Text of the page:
I gained my BA (2003) and MA (2004) in History of Art from the Courtauld Institute of Art, and my PhD in Art History and Theory from the University of Essex (2010). I held a Postdoctoral Research Fellowship at the Getty Research Institute (2009-2011), where I continued as a Research Associate and Managing Editor of the Getty Research Journal until joining the University of Nottingham in September 2012.
I am due to be on research leave in the Autumn 2018 semester, though will still supervise doctoral students during this period.
My area of expertise lies primarily in histories of American art, criticism, and curating post-1945, with a particular emphasis on the role of California, the West, and the Midwest in art historical narratives; issues of regional cultural identity in the United States throughout the twentieth century; and counter-cultural or otherwise alternative sites of artistic production, dissemination and display.
My work has also addressed the American legacies of surrealism, in particular the writing of the French dissident surrealist Antonin Artaud, and the theoretical and art historical narratives of modernism and postmodernism.
I currently supervise the following doctoral projects:
- Evan Jones, "The Xerox machine: its use and influence in business, subculture and the arts" (AHRC funded project, second supervisor)
- Katherine Doniak, "Conceptual Art and counterculture in 1960s America" (Midlands3Cities funded project, lead supervisor).
- Lucy Mounfield, "Vivian Maier: the Amateur Photographer" (Midlands3Cities funded project, second supervisor)
I would welcome proposals that relate to any aspect of American art post-1945, especially those that engage with conceptual and/or performance practices, alternative or countercultures, or topics that relate to art centres and cultural networks beyond New York.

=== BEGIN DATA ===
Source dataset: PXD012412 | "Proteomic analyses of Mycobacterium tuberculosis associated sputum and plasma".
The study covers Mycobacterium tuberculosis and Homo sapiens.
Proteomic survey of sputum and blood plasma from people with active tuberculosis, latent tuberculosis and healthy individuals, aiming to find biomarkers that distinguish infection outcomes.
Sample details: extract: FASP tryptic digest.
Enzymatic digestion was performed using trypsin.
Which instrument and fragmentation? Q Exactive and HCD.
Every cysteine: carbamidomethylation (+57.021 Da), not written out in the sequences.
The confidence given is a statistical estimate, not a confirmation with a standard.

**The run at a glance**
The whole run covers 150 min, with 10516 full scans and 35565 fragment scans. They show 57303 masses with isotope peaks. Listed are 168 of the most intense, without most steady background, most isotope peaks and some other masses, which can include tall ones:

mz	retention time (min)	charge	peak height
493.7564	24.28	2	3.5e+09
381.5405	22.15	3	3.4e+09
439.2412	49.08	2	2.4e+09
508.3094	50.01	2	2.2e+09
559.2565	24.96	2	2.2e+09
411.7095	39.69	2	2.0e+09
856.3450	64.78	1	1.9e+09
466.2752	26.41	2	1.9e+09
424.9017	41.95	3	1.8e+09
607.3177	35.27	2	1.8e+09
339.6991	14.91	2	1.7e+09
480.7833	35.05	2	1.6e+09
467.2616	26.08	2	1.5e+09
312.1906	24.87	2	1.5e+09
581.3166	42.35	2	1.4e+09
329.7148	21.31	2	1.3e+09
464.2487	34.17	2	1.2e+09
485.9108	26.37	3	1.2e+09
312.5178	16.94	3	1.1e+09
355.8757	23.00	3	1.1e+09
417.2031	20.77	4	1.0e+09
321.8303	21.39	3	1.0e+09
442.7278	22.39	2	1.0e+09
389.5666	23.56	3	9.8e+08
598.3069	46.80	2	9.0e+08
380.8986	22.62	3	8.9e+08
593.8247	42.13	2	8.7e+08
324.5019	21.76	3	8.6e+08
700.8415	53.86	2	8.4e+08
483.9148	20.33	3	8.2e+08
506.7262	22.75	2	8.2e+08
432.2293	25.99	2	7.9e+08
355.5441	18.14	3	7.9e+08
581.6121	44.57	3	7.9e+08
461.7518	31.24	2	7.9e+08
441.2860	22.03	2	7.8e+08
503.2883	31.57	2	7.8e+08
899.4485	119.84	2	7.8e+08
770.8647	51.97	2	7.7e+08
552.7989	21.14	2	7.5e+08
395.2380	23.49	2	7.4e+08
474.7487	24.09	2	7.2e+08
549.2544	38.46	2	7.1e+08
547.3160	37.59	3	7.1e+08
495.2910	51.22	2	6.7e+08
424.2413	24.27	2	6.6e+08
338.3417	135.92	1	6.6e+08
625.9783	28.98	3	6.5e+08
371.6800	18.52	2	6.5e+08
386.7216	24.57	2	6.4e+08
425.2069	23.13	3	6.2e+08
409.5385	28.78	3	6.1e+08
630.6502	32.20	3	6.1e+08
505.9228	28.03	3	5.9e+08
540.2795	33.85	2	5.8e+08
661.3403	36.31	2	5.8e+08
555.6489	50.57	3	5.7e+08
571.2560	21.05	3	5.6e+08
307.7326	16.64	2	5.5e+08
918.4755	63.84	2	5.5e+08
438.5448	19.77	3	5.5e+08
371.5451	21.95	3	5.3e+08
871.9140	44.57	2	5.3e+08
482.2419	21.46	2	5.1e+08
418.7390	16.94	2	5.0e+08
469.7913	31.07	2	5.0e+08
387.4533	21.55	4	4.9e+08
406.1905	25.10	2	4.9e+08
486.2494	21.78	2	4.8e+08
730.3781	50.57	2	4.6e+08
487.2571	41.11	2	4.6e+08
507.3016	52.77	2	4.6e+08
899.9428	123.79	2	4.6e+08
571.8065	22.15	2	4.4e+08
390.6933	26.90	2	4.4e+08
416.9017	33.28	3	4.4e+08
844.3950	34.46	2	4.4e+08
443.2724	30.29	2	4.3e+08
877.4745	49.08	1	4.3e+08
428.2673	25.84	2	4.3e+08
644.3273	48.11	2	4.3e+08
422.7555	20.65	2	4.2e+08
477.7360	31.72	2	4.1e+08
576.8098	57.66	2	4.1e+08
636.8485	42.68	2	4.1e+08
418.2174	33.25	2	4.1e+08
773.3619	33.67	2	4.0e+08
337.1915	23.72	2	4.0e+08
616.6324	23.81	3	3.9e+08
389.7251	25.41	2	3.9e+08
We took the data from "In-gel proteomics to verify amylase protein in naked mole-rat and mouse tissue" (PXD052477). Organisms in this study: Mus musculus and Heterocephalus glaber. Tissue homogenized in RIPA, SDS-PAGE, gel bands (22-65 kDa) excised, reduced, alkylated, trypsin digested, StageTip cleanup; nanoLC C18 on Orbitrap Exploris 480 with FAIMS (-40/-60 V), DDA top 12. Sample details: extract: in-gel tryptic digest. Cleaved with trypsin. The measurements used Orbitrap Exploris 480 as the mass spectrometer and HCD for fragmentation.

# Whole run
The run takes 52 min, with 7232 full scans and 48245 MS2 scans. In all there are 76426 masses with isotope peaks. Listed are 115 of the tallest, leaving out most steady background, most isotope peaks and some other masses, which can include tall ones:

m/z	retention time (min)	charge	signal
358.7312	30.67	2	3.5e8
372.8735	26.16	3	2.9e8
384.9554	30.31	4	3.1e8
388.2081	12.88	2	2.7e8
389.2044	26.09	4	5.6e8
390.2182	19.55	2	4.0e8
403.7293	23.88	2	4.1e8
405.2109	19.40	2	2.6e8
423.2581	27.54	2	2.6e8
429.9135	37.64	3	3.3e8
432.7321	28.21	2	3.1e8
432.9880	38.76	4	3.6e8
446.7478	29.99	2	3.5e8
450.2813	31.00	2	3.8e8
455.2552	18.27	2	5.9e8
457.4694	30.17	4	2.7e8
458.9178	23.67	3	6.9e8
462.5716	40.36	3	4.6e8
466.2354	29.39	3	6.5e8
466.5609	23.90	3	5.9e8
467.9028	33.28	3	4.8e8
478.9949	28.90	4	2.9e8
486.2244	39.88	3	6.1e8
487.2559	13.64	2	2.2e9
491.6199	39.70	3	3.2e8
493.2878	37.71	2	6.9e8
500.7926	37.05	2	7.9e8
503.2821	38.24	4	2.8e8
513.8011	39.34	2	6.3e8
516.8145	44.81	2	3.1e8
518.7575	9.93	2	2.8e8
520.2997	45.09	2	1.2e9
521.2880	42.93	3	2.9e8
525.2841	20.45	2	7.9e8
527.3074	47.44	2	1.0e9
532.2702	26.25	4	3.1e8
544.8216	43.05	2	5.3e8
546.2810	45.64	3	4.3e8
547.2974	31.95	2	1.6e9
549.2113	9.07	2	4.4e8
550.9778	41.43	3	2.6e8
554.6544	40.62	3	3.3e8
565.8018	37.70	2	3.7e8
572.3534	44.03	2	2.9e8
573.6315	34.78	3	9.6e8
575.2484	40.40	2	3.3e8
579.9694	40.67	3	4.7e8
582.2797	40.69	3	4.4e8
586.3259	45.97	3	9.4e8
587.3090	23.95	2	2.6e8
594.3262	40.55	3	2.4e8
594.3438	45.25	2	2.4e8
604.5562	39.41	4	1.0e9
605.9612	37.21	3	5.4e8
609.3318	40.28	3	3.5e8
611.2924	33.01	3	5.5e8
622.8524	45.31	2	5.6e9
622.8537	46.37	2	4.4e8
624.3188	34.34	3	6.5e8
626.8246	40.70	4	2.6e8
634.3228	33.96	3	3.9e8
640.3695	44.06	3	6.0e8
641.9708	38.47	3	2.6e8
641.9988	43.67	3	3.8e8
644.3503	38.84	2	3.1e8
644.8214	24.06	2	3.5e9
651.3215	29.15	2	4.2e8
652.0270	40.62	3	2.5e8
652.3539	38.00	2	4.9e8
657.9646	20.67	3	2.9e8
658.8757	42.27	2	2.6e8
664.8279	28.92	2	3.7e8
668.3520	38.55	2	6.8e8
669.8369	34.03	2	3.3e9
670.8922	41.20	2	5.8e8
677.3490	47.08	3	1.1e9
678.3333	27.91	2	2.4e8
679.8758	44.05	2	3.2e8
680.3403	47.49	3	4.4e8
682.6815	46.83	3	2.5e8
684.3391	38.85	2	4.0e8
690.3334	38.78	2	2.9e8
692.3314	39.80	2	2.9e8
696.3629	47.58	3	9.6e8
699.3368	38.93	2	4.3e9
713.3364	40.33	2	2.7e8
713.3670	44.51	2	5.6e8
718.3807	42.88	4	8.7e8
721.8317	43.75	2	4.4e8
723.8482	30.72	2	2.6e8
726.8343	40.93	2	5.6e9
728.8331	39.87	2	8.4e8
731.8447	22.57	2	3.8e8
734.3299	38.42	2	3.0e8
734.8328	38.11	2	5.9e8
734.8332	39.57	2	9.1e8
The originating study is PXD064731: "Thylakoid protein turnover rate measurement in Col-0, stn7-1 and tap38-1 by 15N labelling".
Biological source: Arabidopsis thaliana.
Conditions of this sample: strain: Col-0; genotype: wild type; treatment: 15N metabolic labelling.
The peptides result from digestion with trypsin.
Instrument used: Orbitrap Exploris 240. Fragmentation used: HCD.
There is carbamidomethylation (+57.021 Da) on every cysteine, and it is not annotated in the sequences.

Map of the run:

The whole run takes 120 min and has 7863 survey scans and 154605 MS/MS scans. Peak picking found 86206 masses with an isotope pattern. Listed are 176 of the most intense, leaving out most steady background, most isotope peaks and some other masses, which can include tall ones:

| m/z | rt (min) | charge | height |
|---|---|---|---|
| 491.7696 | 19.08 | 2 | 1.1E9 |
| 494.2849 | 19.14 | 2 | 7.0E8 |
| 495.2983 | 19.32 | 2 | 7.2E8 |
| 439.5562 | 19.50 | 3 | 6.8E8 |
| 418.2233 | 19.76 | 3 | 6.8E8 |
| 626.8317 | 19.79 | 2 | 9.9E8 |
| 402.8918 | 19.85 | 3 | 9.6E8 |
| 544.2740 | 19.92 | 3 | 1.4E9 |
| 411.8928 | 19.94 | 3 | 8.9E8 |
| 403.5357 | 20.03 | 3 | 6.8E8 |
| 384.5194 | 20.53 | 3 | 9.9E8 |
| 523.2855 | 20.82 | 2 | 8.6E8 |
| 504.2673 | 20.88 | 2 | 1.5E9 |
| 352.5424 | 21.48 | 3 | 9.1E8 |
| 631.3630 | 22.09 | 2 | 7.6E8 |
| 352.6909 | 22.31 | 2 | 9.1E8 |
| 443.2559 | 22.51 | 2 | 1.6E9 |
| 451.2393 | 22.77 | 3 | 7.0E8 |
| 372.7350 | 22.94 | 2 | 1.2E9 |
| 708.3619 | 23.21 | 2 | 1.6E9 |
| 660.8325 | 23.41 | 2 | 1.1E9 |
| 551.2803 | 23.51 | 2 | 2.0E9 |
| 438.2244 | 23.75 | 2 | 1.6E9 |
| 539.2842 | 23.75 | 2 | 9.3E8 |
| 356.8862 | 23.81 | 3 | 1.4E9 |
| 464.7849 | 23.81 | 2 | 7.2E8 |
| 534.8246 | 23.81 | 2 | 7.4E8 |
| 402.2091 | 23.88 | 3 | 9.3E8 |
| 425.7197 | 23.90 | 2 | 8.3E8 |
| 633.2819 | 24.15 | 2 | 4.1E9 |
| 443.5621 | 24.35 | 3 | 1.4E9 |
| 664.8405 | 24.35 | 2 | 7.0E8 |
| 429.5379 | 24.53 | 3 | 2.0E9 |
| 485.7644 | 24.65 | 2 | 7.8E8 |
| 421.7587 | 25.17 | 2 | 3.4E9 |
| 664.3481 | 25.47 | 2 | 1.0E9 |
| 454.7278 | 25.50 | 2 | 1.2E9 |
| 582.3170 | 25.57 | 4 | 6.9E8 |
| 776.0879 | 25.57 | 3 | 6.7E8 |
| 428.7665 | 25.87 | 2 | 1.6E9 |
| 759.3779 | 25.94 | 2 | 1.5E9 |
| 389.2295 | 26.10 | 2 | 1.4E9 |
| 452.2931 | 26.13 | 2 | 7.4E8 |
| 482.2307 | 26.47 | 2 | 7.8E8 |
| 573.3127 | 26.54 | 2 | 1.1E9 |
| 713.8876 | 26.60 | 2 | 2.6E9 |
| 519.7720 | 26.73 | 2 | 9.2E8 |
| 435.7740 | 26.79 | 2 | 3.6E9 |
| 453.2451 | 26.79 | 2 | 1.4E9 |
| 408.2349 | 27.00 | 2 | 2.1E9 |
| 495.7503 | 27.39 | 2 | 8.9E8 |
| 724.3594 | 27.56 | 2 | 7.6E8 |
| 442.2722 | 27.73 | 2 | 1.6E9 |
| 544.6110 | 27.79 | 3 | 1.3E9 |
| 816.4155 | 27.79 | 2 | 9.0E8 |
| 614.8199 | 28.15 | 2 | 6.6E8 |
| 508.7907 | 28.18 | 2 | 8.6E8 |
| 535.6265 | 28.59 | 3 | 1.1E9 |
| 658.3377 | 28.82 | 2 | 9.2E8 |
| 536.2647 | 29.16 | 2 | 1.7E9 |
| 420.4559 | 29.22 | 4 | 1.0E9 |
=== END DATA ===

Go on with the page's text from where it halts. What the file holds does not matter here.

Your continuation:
I am an Associate Fellow of the Higher Education Academy (AFHEA).
My teaching focuses primarily on American art, criticism and curating post-1945. I am also interested in European avant-gardes of the 1920s and 1930s, especially surrealism, and their legacies. Examples of modules that I teach are:
- Art in America 1945-1975
- Art, politics and protest in twentieth-century America
- Art and architecture in Los Angeles, 1940-1980
- Performance Art
- Surrealism and its legacies
- Institutional Critique
- Exhibition Histories and Practices (MA)
- Visualising Conflict (MA)
- Image and Identity (MA)
My teaching is informed by the notion that art history is not only about acquiring knowledge but also about producing meanings. A goal of my pedagogical practice is to encourage student to interrogate dominant historical narratives and to be cognisant of their own subjective position in viewing and understanding works of art and visual culture. My teaching methods are aimed at encouraging students to feel a sense of ownership over material that they are studying and the process of learning and at creating a democratic classroom where students can develop confidence in their own critical voice and their ability not only to understand but also to shape society.